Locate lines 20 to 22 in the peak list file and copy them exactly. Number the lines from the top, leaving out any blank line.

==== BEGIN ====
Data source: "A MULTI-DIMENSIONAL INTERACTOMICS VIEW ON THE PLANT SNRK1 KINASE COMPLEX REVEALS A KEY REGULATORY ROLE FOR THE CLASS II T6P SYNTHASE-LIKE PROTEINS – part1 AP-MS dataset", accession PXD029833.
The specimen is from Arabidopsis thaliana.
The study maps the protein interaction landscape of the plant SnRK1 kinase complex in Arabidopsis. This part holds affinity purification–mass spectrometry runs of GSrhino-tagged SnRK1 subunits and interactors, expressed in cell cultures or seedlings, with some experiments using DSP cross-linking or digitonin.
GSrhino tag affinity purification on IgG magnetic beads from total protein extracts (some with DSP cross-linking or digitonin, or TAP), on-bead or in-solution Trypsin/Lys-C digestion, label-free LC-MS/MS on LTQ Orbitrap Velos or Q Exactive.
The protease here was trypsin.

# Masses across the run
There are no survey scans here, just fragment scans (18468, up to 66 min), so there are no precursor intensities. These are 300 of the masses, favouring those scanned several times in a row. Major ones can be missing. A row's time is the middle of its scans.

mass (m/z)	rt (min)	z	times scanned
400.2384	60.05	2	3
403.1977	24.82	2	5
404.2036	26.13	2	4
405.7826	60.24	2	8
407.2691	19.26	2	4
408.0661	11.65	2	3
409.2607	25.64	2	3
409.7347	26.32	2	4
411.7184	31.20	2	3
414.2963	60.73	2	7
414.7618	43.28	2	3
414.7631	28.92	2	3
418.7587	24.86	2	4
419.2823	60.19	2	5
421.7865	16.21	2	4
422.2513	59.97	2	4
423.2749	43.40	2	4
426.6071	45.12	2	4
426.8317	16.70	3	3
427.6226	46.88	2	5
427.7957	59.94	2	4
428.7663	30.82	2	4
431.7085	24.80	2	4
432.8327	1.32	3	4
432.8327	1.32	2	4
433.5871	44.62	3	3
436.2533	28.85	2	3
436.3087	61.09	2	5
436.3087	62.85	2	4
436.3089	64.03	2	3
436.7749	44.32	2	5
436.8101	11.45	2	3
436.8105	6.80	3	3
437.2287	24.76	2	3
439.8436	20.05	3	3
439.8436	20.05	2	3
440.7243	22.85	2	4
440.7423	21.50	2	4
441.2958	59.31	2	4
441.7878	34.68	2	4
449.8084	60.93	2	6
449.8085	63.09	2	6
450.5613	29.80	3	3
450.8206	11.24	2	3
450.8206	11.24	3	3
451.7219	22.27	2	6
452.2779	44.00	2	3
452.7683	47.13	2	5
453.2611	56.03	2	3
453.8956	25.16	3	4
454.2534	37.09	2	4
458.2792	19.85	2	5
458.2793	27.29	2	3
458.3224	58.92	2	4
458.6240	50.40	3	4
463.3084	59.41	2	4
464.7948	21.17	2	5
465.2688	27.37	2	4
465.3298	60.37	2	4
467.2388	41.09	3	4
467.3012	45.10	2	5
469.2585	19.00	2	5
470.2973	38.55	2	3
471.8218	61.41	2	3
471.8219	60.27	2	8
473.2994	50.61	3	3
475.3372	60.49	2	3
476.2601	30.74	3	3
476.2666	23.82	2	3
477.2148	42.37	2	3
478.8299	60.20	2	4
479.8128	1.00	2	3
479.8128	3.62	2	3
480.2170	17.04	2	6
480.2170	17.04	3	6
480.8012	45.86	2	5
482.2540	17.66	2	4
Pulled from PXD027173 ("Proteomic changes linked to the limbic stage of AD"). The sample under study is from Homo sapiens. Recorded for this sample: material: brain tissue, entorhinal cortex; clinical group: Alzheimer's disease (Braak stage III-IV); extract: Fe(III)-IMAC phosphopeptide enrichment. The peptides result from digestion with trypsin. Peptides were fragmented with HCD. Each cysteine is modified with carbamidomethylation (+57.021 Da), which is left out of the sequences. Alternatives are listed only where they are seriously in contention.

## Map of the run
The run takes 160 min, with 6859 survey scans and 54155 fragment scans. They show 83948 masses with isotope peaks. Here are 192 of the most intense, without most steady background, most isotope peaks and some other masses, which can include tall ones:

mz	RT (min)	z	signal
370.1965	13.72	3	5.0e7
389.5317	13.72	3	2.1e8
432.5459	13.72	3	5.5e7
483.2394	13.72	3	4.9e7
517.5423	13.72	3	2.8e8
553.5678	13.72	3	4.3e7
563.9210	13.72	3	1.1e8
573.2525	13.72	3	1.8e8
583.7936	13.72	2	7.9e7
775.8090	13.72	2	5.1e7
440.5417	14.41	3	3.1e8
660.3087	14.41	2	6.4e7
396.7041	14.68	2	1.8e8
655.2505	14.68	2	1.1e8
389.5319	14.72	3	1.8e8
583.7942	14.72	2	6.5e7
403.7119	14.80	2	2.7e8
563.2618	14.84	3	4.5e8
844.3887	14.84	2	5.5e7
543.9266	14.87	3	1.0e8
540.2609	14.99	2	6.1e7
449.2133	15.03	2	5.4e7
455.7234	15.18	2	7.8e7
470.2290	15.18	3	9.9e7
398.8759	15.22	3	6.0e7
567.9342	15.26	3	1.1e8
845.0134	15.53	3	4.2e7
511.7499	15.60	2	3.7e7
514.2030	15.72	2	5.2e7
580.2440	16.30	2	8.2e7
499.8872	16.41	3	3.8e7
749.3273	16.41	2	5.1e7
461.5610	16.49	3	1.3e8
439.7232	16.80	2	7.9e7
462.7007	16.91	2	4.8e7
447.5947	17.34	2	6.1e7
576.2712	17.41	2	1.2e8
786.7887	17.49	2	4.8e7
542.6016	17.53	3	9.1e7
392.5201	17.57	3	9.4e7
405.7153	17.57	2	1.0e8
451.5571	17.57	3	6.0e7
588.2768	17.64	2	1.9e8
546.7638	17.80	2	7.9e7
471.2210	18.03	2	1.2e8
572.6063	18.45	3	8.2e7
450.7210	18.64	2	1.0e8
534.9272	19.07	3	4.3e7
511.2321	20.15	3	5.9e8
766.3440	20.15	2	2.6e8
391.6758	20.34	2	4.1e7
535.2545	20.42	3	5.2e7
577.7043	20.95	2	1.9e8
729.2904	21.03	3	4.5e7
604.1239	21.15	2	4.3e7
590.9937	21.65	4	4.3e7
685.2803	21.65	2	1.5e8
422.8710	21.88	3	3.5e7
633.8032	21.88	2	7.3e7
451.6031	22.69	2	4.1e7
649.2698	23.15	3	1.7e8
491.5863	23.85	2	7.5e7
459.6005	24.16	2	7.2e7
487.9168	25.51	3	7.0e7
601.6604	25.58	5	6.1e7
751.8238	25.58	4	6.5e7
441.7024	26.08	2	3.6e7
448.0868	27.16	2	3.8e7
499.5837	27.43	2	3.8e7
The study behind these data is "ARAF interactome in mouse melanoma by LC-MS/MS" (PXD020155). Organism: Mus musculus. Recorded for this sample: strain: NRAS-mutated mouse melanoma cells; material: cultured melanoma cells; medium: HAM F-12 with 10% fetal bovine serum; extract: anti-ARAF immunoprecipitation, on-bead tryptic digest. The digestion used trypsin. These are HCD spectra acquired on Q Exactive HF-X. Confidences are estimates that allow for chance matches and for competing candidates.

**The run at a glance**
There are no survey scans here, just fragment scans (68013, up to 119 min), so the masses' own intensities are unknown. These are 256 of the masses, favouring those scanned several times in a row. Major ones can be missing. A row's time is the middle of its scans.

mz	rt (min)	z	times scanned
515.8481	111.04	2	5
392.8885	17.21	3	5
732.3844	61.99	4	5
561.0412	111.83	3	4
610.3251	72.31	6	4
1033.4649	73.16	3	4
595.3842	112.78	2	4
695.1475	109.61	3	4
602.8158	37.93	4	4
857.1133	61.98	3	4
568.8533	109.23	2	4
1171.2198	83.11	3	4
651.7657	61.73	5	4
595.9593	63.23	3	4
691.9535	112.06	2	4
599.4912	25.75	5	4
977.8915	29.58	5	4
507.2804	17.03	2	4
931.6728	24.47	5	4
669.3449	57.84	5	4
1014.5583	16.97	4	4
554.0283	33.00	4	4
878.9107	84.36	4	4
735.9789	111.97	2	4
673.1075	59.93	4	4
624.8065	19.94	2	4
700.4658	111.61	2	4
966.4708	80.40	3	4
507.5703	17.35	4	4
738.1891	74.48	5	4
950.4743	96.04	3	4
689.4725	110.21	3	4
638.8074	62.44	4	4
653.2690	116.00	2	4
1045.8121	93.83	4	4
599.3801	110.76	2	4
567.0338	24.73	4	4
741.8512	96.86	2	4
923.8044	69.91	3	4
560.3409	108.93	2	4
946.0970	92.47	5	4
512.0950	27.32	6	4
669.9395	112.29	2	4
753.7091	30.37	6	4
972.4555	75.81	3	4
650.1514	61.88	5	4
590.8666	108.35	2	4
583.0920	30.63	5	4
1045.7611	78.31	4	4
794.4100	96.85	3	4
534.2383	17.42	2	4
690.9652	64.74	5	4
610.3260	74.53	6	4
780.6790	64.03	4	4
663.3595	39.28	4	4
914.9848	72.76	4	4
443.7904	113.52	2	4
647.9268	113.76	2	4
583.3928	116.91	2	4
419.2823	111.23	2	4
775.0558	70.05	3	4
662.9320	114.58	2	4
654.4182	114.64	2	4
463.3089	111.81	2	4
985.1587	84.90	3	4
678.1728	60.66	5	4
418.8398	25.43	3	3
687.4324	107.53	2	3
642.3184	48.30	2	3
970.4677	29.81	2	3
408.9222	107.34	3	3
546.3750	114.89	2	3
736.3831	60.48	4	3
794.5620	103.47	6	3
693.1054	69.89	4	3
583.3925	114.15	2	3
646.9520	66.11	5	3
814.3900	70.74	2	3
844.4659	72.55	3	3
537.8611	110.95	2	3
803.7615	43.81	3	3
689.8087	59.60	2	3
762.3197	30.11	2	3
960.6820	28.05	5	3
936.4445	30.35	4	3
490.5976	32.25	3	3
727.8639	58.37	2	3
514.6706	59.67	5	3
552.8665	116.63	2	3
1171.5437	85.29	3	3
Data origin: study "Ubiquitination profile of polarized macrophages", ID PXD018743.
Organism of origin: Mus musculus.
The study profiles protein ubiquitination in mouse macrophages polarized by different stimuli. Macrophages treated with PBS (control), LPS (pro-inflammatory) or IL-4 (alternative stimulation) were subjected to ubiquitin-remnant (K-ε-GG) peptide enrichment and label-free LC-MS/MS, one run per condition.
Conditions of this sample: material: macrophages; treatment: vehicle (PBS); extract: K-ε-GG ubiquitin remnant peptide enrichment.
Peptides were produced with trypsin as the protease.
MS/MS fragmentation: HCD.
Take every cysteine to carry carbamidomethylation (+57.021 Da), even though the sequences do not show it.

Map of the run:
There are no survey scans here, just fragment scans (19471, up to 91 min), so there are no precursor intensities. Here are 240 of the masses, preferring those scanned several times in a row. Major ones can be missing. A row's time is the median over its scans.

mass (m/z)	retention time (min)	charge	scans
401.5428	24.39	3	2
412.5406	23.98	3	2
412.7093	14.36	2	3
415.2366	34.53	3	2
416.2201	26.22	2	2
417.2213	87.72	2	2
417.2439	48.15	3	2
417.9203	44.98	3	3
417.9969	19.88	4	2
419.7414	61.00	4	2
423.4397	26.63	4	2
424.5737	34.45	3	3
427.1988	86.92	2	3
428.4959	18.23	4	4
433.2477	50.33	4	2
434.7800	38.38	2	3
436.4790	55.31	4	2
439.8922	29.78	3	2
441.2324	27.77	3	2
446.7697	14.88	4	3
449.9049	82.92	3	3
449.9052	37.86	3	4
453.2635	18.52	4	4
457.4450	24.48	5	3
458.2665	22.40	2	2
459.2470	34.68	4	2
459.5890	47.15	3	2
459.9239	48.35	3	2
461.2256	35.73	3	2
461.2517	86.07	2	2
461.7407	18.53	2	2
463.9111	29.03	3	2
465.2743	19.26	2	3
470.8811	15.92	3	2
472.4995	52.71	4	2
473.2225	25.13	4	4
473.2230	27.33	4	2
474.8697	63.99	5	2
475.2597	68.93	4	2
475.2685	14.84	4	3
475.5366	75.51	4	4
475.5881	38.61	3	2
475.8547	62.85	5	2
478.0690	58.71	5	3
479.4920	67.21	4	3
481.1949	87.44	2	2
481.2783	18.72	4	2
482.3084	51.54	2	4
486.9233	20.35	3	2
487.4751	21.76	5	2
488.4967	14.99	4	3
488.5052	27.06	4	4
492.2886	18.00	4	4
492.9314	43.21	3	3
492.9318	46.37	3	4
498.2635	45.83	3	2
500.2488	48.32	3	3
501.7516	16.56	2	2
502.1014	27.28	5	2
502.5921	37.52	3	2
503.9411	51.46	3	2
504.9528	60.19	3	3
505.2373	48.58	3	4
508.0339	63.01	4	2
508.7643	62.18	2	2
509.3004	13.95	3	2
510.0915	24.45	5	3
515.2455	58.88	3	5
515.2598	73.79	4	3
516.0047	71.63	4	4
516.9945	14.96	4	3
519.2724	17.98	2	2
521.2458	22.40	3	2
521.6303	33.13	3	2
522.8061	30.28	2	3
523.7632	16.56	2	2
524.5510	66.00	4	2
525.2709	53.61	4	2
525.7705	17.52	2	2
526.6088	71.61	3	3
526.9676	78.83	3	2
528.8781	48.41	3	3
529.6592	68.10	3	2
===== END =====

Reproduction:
414.7631	28.92	2	3
418.7587	24.86	2	4
419.2823	60.19	2	5